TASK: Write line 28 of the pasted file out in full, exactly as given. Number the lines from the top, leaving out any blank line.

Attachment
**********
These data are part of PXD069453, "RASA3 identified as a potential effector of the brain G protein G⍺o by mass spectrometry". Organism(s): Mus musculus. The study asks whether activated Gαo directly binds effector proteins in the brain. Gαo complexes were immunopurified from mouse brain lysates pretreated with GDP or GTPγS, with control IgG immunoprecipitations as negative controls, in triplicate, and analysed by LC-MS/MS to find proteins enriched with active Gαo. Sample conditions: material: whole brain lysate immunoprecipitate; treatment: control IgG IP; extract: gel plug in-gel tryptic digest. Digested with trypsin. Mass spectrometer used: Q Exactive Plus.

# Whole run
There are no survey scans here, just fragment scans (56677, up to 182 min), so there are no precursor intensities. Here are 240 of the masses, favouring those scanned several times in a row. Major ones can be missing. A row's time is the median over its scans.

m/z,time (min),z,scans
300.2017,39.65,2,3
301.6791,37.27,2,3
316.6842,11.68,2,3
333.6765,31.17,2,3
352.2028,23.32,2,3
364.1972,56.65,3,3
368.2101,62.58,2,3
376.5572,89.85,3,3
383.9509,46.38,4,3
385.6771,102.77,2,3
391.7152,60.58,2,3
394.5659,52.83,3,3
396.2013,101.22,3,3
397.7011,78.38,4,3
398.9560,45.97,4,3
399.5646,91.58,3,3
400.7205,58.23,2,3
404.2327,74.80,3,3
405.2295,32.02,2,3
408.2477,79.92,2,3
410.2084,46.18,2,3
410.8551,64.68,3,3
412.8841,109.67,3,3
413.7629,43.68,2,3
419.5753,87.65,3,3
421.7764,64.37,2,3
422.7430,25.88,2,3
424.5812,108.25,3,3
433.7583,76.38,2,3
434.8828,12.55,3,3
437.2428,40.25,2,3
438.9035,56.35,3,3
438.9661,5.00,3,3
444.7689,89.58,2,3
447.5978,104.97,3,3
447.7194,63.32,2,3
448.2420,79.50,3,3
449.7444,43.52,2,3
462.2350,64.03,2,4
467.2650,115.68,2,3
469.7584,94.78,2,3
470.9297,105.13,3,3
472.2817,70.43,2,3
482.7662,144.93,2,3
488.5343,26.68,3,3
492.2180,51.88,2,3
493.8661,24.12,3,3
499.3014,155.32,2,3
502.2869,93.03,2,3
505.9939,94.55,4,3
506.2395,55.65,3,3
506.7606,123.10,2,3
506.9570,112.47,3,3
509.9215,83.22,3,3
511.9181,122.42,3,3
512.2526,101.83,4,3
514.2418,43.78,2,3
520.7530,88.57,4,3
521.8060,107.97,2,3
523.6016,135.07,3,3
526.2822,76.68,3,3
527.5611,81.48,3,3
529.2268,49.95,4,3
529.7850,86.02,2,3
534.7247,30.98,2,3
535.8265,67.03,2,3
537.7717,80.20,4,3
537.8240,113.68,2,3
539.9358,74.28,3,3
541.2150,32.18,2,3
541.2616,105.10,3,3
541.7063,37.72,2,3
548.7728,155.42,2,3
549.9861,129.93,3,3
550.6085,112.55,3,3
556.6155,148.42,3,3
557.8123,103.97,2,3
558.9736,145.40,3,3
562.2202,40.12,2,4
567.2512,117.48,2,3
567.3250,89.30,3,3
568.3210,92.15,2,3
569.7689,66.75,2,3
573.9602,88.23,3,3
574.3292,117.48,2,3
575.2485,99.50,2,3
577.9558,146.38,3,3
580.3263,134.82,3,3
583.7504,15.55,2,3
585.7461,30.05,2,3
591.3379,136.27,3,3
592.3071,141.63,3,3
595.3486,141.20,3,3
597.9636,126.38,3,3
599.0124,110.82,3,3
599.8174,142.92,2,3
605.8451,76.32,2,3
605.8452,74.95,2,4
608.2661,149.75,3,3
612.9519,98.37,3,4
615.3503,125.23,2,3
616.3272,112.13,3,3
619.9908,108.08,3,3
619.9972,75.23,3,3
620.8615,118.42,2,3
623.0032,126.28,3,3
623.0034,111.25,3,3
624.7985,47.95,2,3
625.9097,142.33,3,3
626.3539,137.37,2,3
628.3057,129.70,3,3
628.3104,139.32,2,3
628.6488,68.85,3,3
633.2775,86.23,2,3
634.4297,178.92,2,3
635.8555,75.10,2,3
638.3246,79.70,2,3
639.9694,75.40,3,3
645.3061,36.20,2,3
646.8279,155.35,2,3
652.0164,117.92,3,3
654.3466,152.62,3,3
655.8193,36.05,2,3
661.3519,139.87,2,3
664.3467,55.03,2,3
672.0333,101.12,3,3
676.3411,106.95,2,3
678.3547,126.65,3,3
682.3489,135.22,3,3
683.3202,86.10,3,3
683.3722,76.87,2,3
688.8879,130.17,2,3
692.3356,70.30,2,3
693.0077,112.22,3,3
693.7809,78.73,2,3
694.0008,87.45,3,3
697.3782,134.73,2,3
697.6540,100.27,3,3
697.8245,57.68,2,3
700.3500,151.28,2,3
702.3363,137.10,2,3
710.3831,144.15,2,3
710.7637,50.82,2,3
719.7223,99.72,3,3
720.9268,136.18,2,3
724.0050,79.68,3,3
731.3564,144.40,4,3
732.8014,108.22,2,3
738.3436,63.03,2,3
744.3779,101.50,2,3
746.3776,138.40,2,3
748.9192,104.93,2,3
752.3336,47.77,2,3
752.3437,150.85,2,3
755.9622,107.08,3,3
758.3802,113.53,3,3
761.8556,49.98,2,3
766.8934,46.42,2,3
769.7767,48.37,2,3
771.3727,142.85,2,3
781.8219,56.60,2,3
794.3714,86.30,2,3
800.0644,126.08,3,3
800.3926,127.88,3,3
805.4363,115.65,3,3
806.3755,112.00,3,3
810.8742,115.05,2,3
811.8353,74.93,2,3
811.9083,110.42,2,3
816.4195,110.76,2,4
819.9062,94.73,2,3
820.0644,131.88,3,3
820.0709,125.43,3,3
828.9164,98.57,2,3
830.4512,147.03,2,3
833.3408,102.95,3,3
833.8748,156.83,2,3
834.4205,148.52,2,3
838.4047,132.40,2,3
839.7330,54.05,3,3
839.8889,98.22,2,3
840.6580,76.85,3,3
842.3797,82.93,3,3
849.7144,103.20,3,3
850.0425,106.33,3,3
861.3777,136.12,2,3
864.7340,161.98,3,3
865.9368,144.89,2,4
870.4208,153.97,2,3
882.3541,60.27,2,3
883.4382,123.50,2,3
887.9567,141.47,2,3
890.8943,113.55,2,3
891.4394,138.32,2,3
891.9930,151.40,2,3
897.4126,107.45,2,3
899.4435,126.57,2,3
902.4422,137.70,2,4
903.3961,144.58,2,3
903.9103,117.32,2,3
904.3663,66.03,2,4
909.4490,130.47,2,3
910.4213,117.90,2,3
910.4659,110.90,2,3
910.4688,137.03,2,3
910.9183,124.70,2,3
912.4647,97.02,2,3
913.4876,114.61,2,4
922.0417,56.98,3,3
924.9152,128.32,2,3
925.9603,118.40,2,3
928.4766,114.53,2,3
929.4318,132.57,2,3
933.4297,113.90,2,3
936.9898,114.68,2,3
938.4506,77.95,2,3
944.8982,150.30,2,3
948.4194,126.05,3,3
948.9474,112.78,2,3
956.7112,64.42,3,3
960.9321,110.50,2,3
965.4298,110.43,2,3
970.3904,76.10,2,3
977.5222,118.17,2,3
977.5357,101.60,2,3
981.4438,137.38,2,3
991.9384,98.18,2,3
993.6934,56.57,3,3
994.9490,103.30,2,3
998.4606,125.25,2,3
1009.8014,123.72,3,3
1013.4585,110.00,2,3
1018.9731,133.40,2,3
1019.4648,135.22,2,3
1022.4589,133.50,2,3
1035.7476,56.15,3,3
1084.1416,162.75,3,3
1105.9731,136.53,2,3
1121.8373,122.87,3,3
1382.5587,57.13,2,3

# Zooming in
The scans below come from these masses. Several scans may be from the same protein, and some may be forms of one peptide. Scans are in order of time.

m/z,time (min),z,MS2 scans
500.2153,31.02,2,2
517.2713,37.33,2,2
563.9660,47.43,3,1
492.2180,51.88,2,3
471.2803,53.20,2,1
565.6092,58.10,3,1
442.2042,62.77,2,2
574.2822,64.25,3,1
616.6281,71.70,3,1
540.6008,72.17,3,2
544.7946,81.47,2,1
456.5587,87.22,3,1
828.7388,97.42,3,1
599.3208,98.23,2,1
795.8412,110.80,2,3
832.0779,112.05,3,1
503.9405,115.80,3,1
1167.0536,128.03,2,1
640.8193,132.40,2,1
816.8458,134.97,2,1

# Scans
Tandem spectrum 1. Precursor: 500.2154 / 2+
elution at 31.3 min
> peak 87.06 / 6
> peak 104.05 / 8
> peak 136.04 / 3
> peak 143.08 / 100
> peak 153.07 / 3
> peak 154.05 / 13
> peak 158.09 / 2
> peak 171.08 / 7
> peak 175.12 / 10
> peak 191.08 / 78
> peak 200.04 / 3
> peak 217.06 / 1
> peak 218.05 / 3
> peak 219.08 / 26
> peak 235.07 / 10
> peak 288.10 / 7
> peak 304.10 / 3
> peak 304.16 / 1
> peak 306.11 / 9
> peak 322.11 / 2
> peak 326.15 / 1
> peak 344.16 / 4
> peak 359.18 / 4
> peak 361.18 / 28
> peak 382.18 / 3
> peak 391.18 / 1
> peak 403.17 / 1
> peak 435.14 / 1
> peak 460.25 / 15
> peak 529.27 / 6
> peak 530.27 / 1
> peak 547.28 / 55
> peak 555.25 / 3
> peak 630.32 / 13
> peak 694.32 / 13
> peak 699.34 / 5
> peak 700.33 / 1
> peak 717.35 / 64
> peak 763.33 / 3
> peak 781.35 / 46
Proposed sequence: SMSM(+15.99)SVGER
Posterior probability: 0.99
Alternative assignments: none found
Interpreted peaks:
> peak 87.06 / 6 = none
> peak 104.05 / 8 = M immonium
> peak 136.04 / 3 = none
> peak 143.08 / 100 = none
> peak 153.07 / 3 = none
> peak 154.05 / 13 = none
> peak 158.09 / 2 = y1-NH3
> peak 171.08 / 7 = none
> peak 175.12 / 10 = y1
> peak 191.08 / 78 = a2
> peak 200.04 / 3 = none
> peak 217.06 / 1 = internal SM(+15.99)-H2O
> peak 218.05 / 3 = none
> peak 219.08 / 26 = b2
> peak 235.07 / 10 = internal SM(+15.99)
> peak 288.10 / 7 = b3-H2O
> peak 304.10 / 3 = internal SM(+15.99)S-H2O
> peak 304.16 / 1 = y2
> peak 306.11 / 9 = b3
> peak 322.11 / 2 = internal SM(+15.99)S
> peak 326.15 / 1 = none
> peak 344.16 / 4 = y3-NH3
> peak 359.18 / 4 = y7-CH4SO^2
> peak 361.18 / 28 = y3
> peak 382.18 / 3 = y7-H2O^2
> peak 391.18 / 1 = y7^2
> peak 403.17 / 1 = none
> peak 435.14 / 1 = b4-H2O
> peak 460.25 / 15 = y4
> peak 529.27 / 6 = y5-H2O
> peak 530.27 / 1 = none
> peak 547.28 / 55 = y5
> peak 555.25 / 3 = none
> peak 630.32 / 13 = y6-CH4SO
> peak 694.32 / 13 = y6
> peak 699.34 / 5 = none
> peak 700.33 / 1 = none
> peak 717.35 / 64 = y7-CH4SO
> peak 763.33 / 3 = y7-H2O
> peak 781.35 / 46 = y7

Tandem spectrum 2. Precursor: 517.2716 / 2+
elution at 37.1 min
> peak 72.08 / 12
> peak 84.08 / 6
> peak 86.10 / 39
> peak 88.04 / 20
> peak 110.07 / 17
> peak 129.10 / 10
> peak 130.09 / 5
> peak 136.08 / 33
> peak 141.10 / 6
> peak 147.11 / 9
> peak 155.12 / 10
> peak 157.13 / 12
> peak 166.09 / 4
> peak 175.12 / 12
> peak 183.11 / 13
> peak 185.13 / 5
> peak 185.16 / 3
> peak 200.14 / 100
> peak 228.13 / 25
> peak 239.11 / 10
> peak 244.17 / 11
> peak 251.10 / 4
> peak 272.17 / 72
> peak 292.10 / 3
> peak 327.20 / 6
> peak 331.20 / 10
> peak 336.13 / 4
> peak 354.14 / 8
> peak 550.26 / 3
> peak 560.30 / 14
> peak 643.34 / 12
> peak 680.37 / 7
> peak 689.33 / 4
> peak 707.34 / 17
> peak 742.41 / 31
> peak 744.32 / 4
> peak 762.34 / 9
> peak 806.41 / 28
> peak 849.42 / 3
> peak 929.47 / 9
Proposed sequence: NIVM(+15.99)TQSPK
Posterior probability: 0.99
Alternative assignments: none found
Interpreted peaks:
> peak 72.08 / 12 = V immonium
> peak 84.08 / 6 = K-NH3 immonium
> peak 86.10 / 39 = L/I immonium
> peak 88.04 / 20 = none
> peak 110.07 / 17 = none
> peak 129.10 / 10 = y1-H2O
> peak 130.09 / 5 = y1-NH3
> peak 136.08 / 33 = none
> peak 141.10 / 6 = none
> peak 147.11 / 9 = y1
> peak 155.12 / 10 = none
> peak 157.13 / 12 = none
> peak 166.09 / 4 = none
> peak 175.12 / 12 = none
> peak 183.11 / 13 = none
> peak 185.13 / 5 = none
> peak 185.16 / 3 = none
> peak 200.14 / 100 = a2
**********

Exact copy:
413.7629,43.68,2,3